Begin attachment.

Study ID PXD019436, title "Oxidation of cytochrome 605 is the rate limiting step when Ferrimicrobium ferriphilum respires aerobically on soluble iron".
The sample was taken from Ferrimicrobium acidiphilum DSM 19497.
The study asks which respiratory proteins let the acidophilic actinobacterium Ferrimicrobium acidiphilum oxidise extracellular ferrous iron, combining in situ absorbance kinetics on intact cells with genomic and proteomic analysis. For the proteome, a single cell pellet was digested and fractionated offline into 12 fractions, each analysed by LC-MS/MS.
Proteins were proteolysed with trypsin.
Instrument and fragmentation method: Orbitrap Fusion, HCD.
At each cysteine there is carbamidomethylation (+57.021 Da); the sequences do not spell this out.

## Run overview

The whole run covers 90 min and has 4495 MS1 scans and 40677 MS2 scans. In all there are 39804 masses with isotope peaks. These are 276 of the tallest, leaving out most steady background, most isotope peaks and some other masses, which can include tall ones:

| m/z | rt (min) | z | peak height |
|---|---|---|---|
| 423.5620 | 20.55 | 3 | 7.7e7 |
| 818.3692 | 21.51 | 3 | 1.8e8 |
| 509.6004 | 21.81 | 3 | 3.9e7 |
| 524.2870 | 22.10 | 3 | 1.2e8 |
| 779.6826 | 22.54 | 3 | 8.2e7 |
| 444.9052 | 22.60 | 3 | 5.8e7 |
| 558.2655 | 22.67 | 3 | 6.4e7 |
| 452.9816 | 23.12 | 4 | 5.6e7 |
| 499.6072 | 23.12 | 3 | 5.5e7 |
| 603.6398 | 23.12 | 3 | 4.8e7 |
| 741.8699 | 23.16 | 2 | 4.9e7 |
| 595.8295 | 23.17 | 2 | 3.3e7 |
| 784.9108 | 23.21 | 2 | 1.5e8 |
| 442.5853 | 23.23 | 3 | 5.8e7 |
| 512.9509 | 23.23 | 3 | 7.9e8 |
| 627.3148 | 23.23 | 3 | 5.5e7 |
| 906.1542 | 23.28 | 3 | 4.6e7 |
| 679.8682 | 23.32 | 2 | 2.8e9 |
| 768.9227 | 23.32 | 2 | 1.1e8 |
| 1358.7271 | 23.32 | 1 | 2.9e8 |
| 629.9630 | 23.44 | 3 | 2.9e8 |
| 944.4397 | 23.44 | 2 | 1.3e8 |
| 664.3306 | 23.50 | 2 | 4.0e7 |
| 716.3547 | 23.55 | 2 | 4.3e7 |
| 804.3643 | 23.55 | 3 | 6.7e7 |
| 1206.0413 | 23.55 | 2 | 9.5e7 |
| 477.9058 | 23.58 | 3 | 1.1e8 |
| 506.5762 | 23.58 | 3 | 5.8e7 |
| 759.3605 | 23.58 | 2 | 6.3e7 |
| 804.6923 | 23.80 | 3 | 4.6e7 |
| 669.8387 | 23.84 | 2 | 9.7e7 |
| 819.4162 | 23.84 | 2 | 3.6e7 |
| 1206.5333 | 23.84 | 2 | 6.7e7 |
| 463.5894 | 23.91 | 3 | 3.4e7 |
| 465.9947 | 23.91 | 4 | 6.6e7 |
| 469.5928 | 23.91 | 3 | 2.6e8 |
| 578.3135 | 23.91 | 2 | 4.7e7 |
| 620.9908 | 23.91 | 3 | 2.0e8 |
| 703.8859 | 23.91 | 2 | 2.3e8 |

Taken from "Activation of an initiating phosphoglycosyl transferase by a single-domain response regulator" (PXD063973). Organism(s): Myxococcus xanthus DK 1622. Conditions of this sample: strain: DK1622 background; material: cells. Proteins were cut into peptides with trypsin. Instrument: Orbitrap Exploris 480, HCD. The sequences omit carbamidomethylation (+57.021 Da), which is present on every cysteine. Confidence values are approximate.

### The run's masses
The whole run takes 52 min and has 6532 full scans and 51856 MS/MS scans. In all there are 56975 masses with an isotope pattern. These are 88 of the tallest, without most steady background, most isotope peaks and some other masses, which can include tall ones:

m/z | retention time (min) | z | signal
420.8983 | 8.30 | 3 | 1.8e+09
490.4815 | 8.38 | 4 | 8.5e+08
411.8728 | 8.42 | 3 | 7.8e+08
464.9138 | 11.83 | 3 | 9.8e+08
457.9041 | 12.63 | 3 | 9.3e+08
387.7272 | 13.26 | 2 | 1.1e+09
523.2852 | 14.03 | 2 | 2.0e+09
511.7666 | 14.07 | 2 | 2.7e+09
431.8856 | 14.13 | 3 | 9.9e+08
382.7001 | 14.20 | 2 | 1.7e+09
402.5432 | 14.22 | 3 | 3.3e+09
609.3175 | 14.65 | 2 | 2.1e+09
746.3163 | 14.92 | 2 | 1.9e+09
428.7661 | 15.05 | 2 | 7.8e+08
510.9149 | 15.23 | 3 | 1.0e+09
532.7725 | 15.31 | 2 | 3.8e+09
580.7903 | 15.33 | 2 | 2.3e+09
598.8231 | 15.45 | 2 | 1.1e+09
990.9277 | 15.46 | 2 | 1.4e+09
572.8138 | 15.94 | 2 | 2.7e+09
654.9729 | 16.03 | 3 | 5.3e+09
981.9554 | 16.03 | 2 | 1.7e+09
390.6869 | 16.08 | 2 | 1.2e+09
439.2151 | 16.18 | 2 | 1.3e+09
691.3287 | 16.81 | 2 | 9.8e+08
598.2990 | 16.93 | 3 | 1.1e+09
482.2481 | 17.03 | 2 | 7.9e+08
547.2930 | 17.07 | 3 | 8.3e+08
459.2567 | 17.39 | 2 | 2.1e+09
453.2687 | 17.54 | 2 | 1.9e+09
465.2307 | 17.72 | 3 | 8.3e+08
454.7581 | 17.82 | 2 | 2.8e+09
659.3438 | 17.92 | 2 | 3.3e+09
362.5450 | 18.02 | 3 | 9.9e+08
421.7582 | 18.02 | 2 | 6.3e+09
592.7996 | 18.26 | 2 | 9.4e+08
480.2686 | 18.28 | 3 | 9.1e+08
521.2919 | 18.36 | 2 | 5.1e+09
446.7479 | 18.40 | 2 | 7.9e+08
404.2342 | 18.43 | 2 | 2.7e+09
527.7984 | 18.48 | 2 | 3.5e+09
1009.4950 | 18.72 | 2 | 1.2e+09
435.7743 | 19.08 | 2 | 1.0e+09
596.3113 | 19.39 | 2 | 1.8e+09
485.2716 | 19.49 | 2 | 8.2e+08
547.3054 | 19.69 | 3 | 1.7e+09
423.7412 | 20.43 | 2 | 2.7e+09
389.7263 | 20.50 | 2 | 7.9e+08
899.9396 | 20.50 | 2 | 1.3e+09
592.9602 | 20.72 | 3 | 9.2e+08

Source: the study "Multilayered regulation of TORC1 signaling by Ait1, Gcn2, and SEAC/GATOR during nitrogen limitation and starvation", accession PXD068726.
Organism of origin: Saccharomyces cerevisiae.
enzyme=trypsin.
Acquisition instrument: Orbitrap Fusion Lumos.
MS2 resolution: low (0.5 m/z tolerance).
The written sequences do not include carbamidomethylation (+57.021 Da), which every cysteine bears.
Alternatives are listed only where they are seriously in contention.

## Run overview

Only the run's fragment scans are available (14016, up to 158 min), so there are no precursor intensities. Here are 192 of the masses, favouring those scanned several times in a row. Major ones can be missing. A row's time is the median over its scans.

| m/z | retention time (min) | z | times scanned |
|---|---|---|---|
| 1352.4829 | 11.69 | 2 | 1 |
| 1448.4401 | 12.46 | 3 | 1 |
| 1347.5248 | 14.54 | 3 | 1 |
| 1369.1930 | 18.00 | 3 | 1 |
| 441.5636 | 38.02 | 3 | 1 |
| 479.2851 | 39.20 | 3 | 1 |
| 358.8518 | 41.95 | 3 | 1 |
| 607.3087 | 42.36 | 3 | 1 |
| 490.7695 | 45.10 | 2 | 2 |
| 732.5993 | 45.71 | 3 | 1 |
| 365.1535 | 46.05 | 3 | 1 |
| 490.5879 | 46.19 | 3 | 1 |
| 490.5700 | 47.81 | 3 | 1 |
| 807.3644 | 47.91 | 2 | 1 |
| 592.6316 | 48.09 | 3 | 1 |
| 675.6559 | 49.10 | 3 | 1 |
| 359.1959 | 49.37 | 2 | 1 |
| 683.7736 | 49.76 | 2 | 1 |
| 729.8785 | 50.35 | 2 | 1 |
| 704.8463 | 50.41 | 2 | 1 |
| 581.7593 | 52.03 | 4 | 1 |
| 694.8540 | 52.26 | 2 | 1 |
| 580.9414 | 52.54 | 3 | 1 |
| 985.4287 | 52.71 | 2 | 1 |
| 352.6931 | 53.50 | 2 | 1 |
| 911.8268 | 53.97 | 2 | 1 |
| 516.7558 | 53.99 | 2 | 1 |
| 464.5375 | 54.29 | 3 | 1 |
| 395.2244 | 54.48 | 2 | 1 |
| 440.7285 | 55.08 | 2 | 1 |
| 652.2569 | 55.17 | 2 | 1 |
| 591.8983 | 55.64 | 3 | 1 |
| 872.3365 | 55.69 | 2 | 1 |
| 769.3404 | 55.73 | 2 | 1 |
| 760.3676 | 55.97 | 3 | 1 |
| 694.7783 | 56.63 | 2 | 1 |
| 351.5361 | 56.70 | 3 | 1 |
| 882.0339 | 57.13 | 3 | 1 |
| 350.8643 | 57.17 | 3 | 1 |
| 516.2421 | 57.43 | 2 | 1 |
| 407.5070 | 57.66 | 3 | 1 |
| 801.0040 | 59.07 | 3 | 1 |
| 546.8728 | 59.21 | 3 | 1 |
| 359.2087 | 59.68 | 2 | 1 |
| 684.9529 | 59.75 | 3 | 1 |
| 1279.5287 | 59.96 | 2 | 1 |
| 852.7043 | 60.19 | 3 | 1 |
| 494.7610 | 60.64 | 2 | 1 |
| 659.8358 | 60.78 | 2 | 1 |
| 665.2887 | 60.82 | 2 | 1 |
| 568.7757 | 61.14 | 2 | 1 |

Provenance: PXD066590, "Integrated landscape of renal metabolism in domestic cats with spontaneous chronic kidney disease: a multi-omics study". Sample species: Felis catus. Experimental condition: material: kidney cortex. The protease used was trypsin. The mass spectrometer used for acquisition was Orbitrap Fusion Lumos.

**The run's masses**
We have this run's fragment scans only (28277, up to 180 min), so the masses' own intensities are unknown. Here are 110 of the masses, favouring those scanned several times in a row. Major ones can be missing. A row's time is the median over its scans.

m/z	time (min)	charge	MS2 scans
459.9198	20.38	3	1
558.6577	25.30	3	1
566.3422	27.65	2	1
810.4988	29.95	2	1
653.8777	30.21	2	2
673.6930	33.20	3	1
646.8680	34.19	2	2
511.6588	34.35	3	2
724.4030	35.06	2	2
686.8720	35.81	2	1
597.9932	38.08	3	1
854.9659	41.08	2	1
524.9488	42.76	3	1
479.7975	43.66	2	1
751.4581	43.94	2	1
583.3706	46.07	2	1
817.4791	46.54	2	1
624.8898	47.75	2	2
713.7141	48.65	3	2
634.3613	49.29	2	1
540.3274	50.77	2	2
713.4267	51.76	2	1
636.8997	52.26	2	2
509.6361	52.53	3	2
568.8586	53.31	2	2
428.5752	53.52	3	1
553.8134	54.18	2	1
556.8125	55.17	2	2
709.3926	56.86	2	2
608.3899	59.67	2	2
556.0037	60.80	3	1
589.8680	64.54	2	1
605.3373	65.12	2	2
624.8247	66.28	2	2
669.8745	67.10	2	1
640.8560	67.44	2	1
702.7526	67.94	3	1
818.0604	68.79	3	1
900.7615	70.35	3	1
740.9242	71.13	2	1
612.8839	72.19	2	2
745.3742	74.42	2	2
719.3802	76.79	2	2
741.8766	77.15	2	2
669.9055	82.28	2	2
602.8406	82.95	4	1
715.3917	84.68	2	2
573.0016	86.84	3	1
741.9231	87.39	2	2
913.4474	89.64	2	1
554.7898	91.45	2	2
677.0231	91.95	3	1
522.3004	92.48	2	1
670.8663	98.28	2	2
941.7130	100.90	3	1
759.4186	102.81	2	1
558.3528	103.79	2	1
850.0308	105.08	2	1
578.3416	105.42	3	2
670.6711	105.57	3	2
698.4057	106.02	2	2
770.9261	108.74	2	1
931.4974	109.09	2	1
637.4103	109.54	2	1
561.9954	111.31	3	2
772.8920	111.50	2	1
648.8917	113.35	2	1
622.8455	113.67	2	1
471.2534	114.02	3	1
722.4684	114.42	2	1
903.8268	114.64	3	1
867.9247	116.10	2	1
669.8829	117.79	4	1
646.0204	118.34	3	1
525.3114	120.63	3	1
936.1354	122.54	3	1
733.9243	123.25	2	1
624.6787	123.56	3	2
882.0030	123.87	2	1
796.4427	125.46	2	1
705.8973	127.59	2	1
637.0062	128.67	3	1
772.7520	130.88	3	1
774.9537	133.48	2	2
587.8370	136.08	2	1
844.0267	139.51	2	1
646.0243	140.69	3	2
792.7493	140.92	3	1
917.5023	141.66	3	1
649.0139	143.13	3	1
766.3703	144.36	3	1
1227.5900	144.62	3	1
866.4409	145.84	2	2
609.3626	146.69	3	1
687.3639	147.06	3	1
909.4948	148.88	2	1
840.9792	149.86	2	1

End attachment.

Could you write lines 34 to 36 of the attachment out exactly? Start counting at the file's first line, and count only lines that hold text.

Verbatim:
| 716.3547 | 23.55 | 2 | 4.3e7 |
| 804.3643 | 23.55 | 3 | 6.7e7 |
| 1206.0413 | 23.55 | 2 | 9.5e7 |